Research Expertise

Research Expertise Rating Guide:

  1. studied in a class or have read intensively on my own
  2. special training in the form of a workshop or equivalent
  3. taught a class in, or supervised research using this method (research practicum, on a dissertation or master's committee
  4. used in research myself
  5. published or presented at conferences my research using this method

Methods Traditionally Considered As Quantitative (But Need Not Be)

Laboratory Research
Field Experiments
Randomized Controlled Clinical
Quasi-experimental methods
Correlational Methods

Methods That Could Use Quantitative Or Qualitative Methods

Action Research
Survey Research
Interview Research
Observational Research
Epidemiological Research
Focus Groups
Self-Observational Methods
Narrative Methods
Feminist Methods
Content Analysis
Discovery-Oriented (psychotherapy)
Events paradigm (psychotherapy)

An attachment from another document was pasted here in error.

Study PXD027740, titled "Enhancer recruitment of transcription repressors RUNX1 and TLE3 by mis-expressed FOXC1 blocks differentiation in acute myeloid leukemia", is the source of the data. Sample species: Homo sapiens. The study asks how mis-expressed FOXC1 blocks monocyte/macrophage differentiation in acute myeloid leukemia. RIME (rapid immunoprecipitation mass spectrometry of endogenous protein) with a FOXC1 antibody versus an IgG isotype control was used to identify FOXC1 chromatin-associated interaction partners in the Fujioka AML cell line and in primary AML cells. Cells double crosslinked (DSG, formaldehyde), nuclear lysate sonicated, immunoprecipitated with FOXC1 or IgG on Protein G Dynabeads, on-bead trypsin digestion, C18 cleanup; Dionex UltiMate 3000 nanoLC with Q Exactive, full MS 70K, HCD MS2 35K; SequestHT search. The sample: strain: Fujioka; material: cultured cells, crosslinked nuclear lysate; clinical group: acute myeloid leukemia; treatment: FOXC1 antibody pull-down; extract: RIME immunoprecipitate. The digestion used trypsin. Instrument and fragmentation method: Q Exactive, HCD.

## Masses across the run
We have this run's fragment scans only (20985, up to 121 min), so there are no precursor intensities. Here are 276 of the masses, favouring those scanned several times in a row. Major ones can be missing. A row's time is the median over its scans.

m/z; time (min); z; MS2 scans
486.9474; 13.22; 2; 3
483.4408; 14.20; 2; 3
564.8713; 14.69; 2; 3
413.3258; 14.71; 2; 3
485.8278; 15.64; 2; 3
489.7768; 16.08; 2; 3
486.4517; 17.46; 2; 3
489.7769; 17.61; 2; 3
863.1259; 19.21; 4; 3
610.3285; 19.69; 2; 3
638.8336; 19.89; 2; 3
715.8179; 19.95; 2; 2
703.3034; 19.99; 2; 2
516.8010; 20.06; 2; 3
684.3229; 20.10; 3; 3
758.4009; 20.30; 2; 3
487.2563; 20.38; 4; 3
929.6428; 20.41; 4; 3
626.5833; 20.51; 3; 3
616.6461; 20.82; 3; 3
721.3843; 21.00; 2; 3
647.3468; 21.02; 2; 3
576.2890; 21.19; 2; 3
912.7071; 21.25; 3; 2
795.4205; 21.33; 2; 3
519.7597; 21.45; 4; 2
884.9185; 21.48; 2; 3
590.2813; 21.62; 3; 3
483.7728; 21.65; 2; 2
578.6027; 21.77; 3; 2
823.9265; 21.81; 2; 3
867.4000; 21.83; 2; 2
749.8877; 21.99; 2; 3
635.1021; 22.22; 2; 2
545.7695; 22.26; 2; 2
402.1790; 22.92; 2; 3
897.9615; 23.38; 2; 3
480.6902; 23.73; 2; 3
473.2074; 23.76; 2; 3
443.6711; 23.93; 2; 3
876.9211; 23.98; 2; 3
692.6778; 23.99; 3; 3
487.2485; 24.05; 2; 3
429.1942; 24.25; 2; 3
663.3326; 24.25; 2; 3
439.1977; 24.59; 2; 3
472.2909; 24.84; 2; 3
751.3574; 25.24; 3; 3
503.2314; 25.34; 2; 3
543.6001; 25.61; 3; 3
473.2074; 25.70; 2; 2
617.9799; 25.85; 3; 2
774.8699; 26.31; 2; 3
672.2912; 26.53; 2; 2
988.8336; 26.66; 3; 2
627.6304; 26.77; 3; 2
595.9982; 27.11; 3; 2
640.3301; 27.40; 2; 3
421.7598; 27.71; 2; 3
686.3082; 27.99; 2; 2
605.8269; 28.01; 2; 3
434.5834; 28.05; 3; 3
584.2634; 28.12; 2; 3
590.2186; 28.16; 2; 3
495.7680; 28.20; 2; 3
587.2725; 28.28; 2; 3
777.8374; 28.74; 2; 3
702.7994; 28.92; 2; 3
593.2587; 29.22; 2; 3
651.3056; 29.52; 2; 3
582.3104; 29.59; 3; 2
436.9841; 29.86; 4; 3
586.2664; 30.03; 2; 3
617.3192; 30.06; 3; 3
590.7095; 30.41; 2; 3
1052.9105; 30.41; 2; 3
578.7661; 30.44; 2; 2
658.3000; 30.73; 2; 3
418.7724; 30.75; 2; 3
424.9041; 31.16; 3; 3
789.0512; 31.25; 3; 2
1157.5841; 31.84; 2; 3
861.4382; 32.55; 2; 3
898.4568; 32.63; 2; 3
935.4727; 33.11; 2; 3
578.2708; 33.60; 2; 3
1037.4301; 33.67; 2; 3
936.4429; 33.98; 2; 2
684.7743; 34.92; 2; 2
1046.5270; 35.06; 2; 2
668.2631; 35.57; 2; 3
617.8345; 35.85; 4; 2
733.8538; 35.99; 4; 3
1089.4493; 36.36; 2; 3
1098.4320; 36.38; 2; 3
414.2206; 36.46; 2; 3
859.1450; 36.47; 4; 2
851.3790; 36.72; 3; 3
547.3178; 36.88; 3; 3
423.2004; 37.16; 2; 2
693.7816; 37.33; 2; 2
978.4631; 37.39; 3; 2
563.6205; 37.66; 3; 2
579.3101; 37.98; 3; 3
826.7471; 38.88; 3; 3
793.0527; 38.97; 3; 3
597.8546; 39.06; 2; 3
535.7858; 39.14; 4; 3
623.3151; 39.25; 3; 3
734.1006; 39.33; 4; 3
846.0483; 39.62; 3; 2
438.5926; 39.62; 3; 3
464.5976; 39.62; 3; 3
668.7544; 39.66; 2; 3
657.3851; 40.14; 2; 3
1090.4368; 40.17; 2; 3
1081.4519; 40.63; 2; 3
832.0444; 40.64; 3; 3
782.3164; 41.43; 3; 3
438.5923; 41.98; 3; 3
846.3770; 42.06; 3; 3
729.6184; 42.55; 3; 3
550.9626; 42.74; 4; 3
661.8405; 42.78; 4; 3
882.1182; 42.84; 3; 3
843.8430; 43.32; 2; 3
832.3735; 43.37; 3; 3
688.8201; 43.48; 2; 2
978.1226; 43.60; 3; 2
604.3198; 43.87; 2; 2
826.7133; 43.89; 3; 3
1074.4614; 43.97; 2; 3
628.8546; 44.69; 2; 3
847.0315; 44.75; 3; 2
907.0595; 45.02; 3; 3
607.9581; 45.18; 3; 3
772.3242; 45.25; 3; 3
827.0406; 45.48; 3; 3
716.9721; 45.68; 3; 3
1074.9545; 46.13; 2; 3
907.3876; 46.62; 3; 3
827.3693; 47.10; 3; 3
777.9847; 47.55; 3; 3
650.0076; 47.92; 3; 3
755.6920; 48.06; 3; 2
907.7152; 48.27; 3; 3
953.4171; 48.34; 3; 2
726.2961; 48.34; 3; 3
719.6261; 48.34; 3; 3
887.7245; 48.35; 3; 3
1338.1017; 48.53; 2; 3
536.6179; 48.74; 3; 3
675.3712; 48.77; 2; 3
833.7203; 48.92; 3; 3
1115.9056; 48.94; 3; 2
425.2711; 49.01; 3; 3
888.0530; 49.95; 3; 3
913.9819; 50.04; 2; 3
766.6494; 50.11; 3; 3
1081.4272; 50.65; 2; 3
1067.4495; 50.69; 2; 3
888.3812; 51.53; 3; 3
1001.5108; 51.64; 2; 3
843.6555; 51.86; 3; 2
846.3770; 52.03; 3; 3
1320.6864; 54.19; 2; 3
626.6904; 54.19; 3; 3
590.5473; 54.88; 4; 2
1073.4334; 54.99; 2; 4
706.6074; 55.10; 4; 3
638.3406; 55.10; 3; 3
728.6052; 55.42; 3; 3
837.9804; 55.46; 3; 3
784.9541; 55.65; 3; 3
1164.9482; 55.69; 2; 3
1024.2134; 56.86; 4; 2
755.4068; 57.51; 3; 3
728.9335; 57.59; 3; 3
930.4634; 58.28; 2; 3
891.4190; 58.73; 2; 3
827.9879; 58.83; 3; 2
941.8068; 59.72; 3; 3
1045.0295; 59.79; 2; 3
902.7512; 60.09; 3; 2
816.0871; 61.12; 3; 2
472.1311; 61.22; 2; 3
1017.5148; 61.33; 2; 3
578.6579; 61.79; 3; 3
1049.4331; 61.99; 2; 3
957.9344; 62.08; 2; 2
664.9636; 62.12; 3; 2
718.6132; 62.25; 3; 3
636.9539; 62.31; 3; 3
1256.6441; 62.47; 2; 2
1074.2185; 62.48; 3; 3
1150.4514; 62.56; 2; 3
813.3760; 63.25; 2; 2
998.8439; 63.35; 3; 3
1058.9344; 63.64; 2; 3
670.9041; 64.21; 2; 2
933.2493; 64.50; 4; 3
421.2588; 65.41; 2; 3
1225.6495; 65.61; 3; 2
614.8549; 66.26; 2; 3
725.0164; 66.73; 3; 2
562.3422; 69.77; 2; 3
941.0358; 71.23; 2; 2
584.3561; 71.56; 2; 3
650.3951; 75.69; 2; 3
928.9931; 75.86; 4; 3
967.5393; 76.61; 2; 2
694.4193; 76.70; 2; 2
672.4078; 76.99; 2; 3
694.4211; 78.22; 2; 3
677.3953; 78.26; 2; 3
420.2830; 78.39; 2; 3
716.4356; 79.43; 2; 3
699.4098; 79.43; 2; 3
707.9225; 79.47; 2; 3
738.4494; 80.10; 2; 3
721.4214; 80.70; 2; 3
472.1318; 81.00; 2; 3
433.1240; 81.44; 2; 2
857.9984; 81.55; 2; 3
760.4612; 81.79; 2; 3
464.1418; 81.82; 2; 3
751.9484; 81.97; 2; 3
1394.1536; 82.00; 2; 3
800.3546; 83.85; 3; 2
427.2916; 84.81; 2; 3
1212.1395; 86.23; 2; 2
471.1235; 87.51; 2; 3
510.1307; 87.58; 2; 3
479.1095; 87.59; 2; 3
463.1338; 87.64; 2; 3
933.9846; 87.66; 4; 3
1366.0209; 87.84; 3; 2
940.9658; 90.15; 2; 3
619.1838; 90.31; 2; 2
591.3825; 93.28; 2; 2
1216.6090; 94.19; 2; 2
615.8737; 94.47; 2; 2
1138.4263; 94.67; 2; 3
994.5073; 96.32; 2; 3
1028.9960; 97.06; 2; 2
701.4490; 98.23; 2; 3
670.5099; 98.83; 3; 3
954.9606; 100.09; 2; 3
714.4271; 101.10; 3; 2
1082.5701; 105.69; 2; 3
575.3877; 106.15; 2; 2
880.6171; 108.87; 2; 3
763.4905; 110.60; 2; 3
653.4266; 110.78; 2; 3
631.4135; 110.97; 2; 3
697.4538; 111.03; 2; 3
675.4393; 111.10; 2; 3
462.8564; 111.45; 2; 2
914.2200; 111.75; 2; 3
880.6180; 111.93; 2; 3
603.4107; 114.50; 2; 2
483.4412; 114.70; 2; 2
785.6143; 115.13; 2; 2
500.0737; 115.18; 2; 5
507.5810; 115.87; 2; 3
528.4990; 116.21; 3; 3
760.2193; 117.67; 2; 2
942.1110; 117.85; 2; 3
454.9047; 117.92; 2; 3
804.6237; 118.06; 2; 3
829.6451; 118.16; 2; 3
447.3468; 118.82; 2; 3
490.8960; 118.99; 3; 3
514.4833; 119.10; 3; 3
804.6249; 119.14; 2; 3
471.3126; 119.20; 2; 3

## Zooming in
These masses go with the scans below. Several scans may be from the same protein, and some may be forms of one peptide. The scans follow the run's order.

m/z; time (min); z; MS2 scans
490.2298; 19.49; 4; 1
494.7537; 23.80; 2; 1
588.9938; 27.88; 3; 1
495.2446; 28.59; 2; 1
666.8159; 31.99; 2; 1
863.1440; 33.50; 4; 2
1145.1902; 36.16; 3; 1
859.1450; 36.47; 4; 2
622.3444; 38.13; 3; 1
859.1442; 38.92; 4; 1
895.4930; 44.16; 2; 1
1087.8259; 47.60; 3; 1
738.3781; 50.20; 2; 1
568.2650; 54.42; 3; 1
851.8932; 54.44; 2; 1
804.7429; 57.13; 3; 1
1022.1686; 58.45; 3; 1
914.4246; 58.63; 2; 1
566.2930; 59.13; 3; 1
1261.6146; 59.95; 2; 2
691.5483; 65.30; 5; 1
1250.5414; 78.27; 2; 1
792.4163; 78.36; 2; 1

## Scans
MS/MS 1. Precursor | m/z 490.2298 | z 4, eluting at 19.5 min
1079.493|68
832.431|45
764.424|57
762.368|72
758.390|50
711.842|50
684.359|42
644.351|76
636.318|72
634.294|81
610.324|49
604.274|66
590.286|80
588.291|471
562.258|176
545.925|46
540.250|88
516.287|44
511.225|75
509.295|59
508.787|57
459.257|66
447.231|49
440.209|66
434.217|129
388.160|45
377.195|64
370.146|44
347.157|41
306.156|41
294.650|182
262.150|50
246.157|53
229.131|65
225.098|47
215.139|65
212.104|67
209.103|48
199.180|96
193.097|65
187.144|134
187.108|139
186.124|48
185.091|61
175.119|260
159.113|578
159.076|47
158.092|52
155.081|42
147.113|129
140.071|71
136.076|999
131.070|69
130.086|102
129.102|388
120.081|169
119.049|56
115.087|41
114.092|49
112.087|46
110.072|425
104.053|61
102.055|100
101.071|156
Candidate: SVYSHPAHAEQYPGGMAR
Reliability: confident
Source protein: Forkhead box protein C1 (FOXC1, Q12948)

Archival Research
Case History Methods
Appreciative Inquiry
Multiple Case Depth Research
Hermeneutic Single Case Efficacy Design
Longitudinal research
Cross-sectional research

Methods Primarily Associated With Qualitative Research (But May Also Use Quantitative)

Ethnoautobiographical research
Grounded Theory
Heuristic Research

Types of Analysis

Simple Parametric Statistics (t-test, etc.)
Confidence intervals
Analysis of Variance (including MANOVA)
Analysis of Covariance
Regression (including multiple regression)
Discriminant Function Analysis
Structural Equation Modeling/Path Analysis
Causal Modeling
Cluster Analysis
Survival Analysis
Bayesian Analysis
Meta-analysis and effect sizes
Factor Analysis
Time series analysis
Multidimensional scaling